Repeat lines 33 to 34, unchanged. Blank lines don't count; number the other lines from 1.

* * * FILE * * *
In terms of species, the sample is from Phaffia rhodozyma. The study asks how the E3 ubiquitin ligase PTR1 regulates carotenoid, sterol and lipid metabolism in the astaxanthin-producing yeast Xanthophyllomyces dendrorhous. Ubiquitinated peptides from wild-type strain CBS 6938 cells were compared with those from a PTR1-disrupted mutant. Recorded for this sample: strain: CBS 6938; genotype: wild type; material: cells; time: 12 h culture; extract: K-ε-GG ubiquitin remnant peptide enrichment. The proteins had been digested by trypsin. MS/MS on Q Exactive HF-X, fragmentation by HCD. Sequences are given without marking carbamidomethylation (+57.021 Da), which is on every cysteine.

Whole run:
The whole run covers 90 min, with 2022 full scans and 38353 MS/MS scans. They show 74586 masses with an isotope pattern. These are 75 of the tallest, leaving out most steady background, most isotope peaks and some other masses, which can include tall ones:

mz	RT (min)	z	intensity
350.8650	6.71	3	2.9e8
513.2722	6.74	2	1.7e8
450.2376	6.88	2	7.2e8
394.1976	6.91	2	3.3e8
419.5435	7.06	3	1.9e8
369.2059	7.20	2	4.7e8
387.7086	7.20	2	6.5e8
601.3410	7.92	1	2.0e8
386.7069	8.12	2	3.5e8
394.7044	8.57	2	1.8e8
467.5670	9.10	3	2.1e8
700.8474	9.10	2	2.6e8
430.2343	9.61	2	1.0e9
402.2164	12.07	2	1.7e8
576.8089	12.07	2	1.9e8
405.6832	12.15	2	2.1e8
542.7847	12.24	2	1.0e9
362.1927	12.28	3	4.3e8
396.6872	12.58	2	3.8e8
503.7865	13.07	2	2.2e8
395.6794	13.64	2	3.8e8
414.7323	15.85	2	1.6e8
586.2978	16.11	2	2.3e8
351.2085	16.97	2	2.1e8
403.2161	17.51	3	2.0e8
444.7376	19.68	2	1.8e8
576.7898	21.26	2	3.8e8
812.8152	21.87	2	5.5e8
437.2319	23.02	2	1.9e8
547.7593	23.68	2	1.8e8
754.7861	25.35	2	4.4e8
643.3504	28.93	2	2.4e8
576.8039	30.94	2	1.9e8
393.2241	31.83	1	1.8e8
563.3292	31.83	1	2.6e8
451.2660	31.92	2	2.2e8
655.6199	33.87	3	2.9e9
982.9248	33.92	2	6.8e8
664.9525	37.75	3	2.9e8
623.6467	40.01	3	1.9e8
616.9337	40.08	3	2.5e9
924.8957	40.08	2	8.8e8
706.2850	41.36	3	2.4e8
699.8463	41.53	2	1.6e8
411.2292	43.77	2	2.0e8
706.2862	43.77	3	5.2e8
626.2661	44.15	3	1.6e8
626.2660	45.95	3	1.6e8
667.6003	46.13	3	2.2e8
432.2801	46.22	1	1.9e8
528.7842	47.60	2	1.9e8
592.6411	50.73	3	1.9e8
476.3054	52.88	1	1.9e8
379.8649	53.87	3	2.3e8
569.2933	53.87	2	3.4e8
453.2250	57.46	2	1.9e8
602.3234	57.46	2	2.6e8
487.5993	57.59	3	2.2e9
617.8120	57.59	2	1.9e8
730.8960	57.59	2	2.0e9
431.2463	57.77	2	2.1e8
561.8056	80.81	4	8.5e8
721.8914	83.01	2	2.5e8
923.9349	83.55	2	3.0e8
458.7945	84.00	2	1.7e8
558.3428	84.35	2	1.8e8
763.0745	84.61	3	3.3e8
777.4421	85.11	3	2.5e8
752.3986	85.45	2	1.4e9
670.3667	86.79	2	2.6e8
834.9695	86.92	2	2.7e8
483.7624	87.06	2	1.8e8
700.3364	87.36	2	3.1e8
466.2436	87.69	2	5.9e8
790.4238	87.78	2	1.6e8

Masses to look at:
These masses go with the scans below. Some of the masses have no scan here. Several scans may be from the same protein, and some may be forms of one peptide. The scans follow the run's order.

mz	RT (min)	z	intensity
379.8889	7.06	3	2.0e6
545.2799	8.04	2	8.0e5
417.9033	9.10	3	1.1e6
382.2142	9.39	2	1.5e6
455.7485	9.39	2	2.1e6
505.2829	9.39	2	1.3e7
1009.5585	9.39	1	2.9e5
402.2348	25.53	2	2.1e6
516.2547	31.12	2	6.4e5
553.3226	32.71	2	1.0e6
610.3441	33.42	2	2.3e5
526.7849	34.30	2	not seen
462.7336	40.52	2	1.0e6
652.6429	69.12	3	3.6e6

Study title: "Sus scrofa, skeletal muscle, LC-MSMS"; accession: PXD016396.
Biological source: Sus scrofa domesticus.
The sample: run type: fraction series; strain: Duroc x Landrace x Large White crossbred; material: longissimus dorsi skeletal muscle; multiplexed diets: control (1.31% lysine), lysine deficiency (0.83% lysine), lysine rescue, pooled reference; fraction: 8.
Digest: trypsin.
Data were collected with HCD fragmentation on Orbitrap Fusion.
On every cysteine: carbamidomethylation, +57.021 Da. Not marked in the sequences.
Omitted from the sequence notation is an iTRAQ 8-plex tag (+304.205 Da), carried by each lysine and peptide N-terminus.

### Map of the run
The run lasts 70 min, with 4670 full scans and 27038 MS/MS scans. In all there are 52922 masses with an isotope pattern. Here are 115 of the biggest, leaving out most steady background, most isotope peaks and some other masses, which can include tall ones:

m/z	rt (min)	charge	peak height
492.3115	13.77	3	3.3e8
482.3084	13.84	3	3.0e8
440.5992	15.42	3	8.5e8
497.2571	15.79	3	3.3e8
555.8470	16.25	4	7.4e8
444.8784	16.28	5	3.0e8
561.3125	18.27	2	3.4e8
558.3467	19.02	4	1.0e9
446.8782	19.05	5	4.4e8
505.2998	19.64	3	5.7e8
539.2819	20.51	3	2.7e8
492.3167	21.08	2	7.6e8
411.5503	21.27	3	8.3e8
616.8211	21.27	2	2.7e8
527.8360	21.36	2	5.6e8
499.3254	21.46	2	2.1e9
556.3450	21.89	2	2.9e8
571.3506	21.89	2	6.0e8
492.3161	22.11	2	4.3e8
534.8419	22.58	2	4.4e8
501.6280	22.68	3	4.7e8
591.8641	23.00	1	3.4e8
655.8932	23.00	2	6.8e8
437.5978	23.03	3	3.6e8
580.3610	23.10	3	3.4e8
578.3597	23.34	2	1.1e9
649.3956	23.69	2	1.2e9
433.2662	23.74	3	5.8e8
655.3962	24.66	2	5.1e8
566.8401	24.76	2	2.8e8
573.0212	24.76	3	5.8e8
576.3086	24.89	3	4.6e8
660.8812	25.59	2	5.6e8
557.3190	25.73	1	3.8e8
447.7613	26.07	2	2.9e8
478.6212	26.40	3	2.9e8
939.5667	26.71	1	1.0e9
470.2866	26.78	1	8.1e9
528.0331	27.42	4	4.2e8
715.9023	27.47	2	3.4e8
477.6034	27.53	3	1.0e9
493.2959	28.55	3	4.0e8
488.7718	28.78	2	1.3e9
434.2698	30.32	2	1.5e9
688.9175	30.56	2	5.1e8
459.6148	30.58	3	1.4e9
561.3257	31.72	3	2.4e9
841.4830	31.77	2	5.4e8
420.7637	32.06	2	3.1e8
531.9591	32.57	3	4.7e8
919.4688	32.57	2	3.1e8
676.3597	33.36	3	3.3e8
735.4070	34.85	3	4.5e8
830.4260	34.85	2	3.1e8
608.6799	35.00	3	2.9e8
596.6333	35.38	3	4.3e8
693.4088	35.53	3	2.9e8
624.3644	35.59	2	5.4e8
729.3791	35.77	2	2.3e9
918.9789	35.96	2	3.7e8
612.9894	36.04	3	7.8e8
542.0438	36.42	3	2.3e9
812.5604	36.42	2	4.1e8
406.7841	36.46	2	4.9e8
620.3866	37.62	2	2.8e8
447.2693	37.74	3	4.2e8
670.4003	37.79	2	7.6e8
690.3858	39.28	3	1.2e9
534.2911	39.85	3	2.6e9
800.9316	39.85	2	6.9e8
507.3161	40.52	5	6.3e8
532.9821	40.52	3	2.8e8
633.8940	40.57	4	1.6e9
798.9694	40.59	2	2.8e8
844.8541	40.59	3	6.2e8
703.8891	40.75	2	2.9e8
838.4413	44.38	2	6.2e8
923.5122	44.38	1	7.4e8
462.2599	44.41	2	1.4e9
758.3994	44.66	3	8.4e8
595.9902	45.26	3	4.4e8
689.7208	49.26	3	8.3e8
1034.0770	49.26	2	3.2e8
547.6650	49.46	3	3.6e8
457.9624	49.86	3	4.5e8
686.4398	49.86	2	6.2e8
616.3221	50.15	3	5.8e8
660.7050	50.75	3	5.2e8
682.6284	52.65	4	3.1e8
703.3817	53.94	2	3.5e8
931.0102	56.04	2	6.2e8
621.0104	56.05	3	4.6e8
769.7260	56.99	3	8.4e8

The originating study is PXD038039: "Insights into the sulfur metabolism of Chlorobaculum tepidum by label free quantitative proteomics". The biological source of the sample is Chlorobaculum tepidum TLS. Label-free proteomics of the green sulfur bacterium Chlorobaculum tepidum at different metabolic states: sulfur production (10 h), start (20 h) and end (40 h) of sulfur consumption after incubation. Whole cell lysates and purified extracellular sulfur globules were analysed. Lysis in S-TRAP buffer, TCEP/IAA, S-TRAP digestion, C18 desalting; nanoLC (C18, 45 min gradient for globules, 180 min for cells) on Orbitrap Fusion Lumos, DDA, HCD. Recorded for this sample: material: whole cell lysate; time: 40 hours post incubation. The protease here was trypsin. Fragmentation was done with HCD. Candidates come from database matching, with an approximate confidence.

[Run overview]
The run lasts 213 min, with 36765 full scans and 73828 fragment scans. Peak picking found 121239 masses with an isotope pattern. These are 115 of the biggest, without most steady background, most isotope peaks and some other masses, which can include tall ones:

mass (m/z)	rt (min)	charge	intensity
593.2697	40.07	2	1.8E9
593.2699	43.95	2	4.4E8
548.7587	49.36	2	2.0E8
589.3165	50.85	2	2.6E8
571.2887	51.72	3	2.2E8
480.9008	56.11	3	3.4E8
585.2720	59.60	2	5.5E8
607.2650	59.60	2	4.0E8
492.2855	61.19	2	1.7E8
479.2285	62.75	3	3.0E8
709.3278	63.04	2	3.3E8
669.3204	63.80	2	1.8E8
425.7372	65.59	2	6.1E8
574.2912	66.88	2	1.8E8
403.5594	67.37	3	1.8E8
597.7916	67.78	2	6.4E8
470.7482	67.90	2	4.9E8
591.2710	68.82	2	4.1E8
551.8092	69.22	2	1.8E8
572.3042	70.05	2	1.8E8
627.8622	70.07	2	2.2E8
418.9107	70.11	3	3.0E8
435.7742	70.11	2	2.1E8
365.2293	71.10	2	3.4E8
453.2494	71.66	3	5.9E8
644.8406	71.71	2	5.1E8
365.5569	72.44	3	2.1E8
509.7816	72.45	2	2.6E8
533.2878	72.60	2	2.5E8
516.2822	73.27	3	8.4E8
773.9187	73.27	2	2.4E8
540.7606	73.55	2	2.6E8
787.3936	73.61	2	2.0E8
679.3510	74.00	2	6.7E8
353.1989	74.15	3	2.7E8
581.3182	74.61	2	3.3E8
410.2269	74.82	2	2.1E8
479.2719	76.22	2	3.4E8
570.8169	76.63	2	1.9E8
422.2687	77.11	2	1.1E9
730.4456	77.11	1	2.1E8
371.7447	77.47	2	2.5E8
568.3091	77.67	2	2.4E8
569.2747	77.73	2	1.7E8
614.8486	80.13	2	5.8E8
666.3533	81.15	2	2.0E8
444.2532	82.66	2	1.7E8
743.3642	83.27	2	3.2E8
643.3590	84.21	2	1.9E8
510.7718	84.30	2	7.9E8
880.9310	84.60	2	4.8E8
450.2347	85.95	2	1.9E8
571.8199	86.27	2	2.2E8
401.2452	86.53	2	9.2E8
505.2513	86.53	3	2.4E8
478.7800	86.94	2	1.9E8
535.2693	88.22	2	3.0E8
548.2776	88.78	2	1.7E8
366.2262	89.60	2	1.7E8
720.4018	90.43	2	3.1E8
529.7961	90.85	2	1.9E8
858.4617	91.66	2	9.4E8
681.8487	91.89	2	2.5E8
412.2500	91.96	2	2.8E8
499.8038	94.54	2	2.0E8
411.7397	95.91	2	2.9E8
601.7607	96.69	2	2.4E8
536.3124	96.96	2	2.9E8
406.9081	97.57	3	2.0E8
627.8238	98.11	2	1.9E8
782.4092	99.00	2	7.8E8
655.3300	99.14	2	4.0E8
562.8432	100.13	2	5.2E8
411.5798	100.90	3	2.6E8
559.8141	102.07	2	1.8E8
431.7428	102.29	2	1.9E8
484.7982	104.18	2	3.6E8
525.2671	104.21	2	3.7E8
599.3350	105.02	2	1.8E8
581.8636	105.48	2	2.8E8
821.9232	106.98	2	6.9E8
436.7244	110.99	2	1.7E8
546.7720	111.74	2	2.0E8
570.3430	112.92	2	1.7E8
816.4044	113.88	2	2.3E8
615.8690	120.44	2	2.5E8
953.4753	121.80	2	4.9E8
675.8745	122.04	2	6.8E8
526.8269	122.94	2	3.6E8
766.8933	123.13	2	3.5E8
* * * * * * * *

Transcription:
437.2319	23.02	2	1.9e8
547.7593	23.68	2	1.8e8